SALT LAKE CITY — This winter has been a rollercoaster of snowstorms between long stretches of dry days.
But does this pattern create dangerous conditions in Utah's backcountry?
Lovers of winter sports and the outdoors will be out enjoying the warm temperatures this weekend, but that warmth can wreak havoc on the snowpack.
Craig Gordon with the Utah Avalanche Center says the state was lucky to have such a wet December.
“It seems so long ago, but that set us up for a nice, robust, solid and stable snowpack,” he said.
That Christmas gift of a snowstorm allowed the base snow to create conditions under the surface to protect from larger avalanches — but that doesn't mean they still can't happen.
"I think things are going to be a little sensitive, especially if we put a little bit of denser snow on top of that weak snow that's near the surface," Gordon said.
With a series of smaller storms expected next week, the new snow can create what they call “near-surface facets.”
“That's avalanche geek-speak for weak, sugary snow," Gordon explained. "Once we start putting additional layers of snow on top of that, we're going to see some spicy conditions.”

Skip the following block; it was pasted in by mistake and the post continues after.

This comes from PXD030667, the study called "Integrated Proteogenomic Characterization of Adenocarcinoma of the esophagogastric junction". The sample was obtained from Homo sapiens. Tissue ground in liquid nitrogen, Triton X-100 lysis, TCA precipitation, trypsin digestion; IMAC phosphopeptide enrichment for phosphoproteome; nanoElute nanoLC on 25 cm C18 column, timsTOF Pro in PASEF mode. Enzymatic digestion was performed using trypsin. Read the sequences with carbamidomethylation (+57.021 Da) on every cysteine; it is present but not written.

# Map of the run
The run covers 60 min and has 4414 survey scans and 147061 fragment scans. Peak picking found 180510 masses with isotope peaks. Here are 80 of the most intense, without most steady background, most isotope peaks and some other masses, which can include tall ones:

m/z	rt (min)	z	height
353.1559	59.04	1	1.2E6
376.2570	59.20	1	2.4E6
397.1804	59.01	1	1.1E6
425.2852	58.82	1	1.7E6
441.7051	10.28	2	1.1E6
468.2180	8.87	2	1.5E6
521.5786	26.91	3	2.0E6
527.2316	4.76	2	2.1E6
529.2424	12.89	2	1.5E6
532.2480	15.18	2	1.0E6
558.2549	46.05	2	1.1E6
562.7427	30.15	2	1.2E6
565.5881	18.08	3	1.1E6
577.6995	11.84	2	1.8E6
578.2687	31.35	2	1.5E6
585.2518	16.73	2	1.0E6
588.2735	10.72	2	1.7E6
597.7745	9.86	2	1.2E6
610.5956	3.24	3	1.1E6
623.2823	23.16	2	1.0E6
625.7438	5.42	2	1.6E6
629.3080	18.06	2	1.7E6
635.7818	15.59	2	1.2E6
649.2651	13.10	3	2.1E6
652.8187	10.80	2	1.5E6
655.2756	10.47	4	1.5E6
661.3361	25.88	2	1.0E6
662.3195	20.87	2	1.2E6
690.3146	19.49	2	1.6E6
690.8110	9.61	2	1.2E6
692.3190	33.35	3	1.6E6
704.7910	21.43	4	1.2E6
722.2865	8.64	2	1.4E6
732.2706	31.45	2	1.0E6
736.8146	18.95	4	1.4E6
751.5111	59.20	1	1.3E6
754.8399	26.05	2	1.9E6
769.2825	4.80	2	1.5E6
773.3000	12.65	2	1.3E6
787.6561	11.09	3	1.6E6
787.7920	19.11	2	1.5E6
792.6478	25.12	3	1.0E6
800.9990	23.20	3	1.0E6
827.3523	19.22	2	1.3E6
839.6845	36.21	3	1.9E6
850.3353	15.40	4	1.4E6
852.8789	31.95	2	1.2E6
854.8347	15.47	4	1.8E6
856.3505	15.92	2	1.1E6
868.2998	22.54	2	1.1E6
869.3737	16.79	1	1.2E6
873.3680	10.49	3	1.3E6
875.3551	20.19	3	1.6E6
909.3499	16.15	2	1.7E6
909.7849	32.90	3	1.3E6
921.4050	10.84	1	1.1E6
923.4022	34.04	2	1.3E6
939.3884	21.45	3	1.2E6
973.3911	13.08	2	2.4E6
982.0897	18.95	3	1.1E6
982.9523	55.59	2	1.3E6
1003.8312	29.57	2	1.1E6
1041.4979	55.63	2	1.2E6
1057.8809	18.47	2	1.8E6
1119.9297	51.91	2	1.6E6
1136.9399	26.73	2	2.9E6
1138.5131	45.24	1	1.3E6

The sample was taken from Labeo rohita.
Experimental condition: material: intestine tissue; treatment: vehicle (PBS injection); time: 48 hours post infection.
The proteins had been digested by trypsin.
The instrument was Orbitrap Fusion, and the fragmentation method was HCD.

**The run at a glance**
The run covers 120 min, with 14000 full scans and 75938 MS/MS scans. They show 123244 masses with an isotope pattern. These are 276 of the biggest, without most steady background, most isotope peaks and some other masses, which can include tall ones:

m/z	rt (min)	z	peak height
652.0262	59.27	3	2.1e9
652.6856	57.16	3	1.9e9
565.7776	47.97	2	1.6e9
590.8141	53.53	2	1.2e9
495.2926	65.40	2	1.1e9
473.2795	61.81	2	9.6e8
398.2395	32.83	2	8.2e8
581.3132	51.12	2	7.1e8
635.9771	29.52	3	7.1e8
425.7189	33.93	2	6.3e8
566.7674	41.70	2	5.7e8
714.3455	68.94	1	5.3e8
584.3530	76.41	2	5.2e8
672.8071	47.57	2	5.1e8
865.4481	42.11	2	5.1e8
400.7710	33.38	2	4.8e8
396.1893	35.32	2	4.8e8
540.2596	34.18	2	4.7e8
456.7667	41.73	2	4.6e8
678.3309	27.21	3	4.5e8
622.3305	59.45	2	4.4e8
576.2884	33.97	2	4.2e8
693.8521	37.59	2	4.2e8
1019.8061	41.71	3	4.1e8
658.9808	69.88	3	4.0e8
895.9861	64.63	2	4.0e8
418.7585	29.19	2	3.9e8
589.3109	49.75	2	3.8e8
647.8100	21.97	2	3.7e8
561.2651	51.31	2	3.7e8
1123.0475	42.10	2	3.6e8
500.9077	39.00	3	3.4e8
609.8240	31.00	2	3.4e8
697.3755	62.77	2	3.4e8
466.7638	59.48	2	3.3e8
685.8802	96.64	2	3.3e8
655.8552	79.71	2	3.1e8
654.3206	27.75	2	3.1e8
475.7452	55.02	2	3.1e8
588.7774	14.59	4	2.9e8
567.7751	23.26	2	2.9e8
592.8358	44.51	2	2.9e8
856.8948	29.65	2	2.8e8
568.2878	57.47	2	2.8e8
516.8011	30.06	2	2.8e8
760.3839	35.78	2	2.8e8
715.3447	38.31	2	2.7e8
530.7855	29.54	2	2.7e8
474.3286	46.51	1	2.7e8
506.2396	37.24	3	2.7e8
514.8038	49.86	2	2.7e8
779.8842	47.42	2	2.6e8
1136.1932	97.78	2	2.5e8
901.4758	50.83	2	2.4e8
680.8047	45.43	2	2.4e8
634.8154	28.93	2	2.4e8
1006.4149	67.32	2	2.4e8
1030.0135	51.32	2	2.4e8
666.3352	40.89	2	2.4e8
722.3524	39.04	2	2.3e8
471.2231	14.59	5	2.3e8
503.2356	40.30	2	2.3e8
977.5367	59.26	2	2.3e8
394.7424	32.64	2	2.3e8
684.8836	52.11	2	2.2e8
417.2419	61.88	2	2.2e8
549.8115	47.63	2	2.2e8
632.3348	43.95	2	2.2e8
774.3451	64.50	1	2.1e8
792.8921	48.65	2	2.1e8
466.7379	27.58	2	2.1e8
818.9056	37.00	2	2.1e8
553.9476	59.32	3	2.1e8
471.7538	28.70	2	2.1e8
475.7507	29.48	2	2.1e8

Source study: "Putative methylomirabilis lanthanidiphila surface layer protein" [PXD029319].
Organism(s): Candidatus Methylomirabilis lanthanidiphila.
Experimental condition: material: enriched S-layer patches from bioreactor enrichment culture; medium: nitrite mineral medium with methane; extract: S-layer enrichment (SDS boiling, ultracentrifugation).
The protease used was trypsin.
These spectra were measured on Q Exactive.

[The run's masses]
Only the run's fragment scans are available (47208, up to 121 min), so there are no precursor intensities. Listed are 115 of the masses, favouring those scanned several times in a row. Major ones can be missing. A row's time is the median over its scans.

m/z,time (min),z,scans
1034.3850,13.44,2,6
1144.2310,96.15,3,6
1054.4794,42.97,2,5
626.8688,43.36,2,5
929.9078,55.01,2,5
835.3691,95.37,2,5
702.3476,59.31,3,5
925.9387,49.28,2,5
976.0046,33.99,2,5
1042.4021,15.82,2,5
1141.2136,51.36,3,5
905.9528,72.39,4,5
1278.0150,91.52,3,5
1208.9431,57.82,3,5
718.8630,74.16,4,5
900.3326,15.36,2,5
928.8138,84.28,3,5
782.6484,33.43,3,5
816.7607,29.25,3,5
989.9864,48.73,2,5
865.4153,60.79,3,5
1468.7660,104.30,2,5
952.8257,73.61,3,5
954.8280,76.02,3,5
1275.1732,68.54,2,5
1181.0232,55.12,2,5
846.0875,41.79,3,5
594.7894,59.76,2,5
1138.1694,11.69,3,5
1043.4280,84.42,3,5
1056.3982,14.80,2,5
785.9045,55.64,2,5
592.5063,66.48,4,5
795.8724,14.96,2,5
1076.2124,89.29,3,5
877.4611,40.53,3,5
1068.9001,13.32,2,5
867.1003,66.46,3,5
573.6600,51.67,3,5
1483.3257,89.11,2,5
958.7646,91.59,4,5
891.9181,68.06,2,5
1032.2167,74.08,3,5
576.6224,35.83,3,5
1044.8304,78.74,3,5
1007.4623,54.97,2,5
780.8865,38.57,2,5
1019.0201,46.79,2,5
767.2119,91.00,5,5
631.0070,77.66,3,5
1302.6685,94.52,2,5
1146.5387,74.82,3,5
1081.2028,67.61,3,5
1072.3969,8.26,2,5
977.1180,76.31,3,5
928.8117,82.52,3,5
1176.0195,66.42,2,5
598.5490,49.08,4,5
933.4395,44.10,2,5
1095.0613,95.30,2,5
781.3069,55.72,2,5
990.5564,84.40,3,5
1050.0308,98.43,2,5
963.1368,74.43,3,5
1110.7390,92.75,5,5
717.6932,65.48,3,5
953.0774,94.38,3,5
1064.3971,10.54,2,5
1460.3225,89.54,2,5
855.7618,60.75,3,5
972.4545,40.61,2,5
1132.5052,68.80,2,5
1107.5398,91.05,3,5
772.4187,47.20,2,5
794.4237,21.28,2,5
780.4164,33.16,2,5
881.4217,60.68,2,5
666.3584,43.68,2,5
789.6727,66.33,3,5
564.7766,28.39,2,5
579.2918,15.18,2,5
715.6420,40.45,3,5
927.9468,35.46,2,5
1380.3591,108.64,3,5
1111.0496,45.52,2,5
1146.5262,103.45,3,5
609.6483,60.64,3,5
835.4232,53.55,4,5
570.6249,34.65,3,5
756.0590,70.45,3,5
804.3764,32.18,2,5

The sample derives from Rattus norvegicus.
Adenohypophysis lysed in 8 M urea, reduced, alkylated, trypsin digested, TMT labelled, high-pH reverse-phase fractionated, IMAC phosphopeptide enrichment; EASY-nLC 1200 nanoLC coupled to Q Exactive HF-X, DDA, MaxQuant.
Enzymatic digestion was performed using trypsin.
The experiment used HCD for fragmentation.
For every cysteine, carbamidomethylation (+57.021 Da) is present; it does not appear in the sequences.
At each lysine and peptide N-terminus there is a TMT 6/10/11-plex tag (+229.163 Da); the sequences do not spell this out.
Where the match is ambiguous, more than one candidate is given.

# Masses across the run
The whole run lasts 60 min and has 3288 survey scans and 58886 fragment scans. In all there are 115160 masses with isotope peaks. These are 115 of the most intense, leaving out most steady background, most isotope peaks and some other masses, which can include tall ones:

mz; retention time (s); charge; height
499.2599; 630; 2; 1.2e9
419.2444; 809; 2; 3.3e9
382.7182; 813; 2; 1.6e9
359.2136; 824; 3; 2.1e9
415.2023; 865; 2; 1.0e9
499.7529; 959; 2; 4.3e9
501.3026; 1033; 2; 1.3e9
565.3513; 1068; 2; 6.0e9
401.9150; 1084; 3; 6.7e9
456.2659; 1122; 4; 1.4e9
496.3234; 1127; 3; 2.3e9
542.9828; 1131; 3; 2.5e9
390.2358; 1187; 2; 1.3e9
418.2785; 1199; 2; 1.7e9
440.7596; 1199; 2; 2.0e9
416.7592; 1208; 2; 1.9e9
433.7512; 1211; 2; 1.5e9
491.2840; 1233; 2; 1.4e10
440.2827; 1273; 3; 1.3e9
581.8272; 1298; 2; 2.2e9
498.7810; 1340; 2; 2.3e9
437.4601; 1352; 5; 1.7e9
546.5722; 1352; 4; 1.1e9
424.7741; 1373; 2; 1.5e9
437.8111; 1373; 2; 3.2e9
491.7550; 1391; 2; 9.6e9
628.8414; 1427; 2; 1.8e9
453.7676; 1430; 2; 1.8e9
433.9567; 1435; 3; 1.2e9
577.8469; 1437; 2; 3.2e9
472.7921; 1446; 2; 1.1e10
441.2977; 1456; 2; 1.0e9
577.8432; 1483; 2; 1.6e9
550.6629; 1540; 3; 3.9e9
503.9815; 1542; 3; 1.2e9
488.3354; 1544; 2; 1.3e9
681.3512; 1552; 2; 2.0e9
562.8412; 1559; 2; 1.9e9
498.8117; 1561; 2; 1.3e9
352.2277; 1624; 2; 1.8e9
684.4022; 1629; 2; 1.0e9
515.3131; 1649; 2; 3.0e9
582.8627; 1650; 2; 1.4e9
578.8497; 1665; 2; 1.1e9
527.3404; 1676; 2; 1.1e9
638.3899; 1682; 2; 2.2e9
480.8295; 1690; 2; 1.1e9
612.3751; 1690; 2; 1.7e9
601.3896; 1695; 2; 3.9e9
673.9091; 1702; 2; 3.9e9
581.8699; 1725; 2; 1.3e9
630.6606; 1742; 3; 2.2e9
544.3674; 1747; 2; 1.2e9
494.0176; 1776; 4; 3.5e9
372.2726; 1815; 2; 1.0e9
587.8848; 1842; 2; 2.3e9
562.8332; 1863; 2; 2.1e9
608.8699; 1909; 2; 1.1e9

That means the light snow on top is sitting on a table and can slide easily. One could think of it like oil on a non-stick pan — while it may seem stable, the slightest tip can send that sugary snow rolling down the side of a mountain.
“The good news here, though, is that this is super predictable because we'll be just dealing with the new snow old snow interface, not that stuff that broke to the ground earlier in the season," Gordon said.
But while these slides may not be as big as some avalanches, they are still dangerous.
"As we set our sights, maybe on some backcountry adventures, know that you're definitely going to have softer snow," Gordon cautioned. "But also remember that going on that adventure, we've also got to take some personal responsibility for that. We've got to check in with the latest avalanche update for the zone that we plan to ride in."
Those planning to venture into the backcountry need to be prepared to face any conditions and take the proper steps to stay safe.
“We've got to be prepared for our own rescue, but the biggest ticket is avalanche avoidance — getting back to the trailhead, getting back to the lift, high-fiving our friends or family or partners, and getting home to our family safely," Gordon said.
He also tells adventurers that staying within the boundaries of local resorts is always the best bet to avoid an avalanche. And while the man-made snow some of them are using may seem "scratchier," it is actually monitored and created to build the best conditions for safety.
The latest avalanche forecasts can be found on the UAC website, along with information on gear and other resources needed to stay safe in the backcountry.